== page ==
The European Commission is now investigating the $61 billion Broadcom-VMware merger, according to the agency’s website, kicking off its initial look at a deal that is also under scrutiny in the U.S.
The regulatory arm of the European Union said it was notified of the deal Tuesday and expects to deliver its initial decision on Dec. 20. The agency did not respond to an email sent to its office by CRN after business hours.
Currently the investigation is in what’s called “phase one.” Many of the deals the agency investigates are approved following that initial inquiry, however the agency can elect to take a more detailed “phase two” look.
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In June, several media outlets reported that the European Commission had decided to do just that, however the agency told CRN at the time that it had not yet been notified of the deal. The commission said it was notified of the deal Tuesday.ADVERTISEMENT
In a statement provided to CRN, Broadcom said that it told the commission about the deal, as required by law.
“We are confident that this deal does not present any competition issues and look forward to working with the European Commission throughout this process,” the company wrote. “We continue to make progress with our various regulatory filings around the world and expect the transaction to be completed in Broadcom’s fiscal year 2023. The combination of Broadcom and VMware will give customers choice and greater flexibility to address their most complex IT infrastructure challenges.”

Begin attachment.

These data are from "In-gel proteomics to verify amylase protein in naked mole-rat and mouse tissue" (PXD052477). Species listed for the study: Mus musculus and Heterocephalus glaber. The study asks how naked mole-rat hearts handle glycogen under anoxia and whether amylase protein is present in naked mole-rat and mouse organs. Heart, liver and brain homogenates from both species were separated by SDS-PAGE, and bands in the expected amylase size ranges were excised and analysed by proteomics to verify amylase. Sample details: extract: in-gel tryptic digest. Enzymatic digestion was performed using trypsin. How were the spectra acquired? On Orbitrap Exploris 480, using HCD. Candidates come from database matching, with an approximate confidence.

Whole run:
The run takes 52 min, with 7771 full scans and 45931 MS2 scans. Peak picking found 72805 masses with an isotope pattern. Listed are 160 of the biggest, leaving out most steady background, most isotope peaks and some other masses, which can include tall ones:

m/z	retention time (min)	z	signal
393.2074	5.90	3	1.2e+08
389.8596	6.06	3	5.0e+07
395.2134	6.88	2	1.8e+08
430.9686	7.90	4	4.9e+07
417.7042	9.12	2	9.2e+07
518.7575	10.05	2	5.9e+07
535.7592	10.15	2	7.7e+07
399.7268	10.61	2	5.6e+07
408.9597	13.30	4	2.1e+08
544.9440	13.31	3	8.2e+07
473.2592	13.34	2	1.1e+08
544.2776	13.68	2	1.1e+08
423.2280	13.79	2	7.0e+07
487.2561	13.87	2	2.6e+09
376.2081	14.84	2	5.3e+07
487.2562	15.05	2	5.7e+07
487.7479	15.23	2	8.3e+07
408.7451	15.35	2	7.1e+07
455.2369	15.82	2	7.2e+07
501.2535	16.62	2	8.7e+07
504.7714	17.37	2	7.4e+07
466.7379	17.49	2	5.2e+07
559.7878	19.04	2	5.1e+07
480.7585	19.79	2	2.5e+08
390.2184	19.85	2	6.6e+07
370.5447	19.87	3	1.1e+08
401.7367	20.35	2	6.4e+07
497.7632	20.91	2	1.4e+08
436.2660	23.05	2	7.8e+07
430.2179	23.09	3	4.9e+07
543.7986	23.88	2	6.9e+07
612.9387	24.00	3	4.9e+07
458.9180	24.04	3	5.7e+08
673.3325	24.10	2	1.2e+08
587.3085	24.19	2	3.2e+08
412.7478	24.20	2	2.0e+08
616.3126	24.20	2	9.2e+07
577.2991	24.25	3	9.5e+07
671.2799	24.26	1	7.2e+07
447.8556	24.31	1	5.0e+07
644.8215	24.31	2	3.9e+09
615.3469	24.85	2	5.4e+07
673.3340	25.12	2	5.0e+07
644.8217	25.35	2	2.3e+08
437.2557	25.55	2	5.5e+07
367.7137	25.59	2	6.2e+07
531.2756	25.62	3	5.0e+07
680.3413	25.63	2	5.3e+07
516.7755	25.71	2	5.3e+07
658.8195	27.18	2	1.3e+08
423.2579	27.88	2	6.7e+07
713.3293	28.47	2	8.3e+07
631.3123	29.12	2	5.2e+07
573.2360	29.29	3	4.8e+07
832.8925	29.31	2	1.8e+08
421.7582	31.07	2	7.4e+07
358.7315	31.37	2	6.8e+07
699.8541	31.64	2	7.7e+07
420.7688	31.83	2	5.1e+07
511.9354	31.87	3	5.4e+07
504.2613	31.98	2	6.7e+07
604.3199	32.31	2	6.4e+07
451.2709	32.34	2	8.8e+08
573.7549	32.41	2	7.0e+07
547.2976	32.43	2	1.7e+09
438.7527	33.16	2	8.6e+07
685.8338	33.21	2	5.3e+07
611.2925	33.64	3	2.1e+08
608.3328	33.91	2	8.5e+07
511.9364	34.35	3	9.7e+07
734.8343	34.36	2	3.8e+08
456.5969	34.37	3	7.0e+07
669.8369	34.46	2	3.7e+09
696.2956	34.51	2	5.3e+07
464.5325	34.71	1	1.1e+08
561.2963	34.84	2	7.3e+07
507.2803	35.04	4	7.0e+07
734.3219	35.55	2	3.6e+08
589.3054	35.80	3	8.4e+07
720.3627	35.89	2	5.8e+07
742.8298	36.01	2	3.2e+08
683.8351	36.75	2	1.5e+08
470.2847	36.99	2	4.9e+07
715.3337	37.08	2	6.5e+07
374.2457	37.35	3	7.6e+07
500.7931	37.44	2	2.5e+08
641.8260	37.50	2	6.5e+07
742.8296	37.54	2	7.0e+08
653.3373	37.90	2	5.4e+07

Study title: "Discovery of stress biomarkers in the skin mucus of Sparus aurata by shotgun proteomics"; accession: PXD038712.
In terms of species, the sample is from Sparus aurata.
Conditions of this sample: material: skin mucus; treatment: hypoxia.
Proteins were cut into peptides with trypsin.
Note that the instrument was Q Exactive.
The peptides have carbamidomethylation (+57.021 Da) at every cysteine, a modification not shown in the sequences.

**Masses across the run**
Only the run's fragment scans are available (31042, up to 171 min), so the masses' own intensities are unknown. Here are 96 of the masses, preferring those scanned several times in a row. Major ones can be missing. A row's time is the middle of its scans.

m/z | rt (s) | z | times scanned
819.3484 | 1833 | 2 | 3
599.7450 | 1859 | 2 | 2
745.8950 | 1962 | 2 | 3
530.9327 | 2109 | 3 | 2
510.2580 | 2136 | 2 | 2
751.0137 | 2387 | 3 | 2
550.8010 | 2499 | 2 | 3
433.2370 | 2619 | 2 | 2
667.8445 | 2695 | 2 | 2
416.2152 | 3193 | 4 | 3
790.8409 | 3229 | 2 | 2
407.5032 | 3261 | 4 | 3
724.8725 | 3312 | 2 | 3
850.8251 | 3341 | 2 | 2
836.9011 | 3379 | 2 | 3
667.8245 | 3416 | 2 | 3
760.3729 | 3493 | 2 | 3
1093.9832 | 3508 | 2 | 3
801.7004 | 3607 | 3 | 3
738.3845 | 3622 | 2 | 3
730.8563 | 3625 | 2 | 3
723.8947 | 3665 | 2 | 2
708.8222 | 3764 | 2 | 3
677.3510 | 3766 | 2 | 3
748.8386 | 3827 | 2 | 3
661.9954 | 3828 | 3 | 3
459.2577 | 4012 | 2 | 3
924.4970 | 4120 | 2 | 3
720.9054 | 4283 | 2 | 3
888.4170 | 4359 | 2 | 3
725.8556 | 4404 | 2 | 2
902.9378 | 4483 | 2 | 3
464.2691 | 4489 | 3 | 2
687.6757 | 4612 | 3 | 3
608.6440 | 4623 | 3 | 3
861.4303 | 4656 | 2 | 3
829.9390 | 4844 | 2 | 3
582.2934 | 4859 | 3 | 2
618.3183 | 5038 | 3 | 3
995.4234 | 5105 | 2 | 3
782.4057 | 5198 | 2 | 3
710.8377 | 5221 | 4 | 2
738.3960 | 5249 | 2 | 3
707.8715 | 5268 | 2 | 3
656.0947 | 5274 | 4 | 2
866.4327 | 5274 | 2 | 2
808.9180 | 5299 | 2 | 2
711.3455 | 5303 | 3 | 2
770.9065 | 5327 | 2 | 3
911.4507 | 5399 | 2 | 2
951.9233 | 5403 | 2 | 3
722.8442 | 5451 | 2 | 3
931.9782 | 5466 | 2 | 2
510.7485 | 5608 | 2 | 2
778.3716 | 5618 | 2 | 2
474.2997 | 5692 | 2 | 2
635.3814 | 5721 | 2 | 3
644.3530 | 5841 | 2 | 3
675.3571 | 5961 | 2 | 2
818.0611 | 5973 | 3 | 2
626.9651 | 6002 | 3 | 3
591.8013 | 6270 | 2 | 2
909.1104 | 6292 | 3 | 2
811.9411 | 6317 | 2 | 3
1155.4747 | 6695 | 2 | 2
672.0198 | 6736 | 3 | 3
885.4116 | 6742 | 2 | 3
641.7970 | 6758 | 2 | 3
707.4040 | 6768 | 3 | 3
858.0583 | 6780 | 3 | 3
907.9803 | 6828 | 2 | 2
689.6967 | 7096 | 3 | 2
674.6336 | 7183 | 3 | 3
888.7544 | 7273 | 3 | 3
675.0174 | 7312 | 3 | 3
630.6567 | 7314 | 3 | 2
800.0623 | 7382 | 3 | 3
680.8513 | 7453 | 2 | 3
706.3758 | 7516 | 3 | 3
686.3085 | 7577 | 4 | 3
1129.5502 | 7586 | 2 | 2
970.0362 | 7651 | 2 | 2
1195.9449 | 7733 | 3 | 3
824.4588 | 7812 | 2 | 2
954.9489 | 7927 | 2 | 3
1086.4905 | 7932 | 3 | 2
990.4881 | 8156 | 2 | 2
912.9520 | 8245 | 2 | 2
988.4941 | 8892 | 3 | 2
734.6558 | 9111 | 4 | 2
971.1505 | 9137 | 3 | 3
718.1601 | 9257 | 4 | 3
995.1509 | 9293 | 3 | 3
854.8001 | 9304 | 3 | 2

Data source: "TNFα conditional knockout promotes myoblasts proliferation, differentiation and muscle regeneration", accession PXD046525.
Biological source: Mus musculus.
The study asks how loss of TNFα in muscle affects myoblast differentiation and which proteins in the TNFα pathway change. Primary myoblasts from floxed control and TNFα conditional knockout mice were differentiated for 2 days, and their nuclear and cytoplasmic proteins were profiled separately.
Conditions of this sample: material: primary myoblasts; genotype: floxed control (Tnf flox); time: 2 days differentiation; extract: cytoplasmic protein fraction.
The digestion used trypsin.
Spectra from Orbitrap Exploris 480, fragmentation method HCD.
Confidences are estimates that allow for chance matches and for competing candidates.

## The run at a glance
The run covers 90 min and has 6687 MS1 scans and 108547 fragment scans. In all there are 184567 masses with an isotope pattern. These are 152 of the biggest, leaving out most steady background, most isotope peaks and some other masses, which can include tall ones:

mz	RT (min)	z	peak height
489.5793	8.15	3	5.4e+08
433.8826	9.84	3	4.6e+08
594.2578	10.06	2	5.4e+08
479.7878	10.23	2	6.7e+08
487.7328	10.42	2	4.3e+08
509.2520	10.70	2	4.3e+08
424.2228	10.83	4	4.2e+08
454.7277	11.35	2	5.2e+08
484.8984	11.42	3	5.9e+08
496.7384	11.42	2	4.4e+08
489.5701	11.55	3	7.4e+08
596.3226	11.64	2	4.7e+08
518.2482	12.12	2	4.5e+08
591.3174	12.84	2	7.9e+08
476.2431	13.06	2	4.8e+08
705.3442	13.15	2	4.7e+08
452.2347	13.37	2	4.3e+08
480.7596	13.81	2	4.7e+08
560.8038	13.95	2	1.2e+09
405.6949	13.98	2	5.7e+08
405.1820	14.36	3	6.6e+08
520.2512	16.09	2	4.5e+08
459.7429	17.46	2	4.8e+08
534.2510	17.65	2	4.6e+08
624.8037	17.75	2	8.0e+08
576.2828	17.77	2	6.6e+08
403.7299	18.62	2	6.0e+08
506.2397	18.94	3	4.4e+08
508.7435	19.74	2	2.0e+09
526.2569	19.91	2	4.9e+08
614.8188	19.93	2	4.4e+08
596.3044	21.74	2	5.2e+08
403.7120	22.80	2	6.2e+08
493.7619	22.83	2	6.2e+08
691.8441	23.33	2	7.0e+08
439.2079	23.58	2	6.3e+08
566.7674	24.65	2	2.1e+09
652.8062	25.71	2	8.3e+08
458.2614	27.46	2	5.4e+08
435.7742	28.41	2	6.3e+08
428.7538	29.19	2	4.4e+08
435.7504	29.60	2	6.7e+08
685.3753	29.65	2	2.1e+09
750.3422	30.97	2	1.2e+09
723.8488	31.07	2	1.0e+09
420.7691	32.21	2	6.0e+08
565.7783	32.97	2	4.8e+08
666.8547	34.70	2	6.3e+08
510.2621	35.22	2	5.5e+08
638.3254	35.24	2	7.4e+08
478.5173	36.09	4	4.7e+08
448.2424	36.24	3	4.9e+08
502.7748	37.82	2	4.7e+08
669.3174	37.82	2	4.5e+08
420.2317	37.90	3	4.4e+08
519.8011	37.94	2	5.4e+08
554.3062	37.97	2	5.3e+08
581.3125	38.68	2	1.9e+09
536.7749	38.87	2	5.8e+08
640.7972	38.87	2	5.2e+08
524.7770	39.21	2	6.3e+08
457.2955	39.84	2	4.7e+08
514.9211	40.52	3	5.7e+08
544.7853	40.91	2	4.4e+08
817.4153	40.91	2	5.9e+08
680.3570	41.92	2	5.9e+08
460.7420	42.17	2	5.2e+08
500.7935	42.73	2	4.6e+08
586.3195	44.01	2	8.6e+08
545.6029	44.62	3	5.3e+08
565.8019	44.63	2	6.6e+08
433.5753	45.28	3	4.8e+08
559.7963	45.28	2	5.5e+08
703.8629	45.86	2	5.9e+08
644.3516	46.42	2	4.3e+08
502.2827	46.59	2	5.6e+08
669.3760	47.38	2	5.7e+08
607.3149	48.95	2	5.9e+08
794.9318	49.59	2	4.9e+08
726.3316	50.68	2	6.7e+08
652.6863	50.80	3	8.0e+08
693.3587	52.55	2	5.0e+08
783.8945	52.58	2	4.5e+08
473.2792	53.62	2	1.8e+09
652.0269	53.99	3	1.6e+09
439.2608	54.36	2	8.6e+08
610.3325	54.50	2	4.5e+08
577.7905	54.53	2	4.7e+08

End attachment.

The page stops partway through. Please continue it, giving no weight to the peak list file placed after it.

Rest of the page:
In the U.S. , the Federal Trade Commission informed Broadcom in July that it was engaged in a more rigorous “second request” investigation, which can extend the time it takes to close a deal by weeks or months.
Broadcom has said that it expects the deal to close by Oct. 31, 2023. The last time Broadcom tangled with the European Commission, they settled a case in which regulators accused the company of giving illegal rebates to customers who signed exclusive supply agreements for its semiconductors.
Regulators have derailed the merger plans of other chipmakers, taking down Nvidia’s merger with chipmaker ARM, earlier this year. However experts have questioned whether this merger between Broadcom, a chipmaker, and VMware, a software company, could present a threat to the market.
VMware shareholders voted Nov. 4. to approve the pending merger with Broadcom. With majority shareholder Michael Dell having already pledged his 40-percent ownership stake to voting in favor of the acquisition, the outcome of the vote was heavily weighted towards seeing the deal through.
In all, 352.6 million shares were cast in favor of being acquired by Broadcom — 99.61 percent of the total vote — while 681,000 shares were cast in opposition and 687,000 shares were listed as having abstained.LEARN MORE: Mergers and Acquisitions
O’Ryan Johnson is a veteran news reporter. He covers the data center beat for CRN and hopes to hear from channel partners about how he can improve his coverage and write the stories they want to read. He can be reached at [email protected]..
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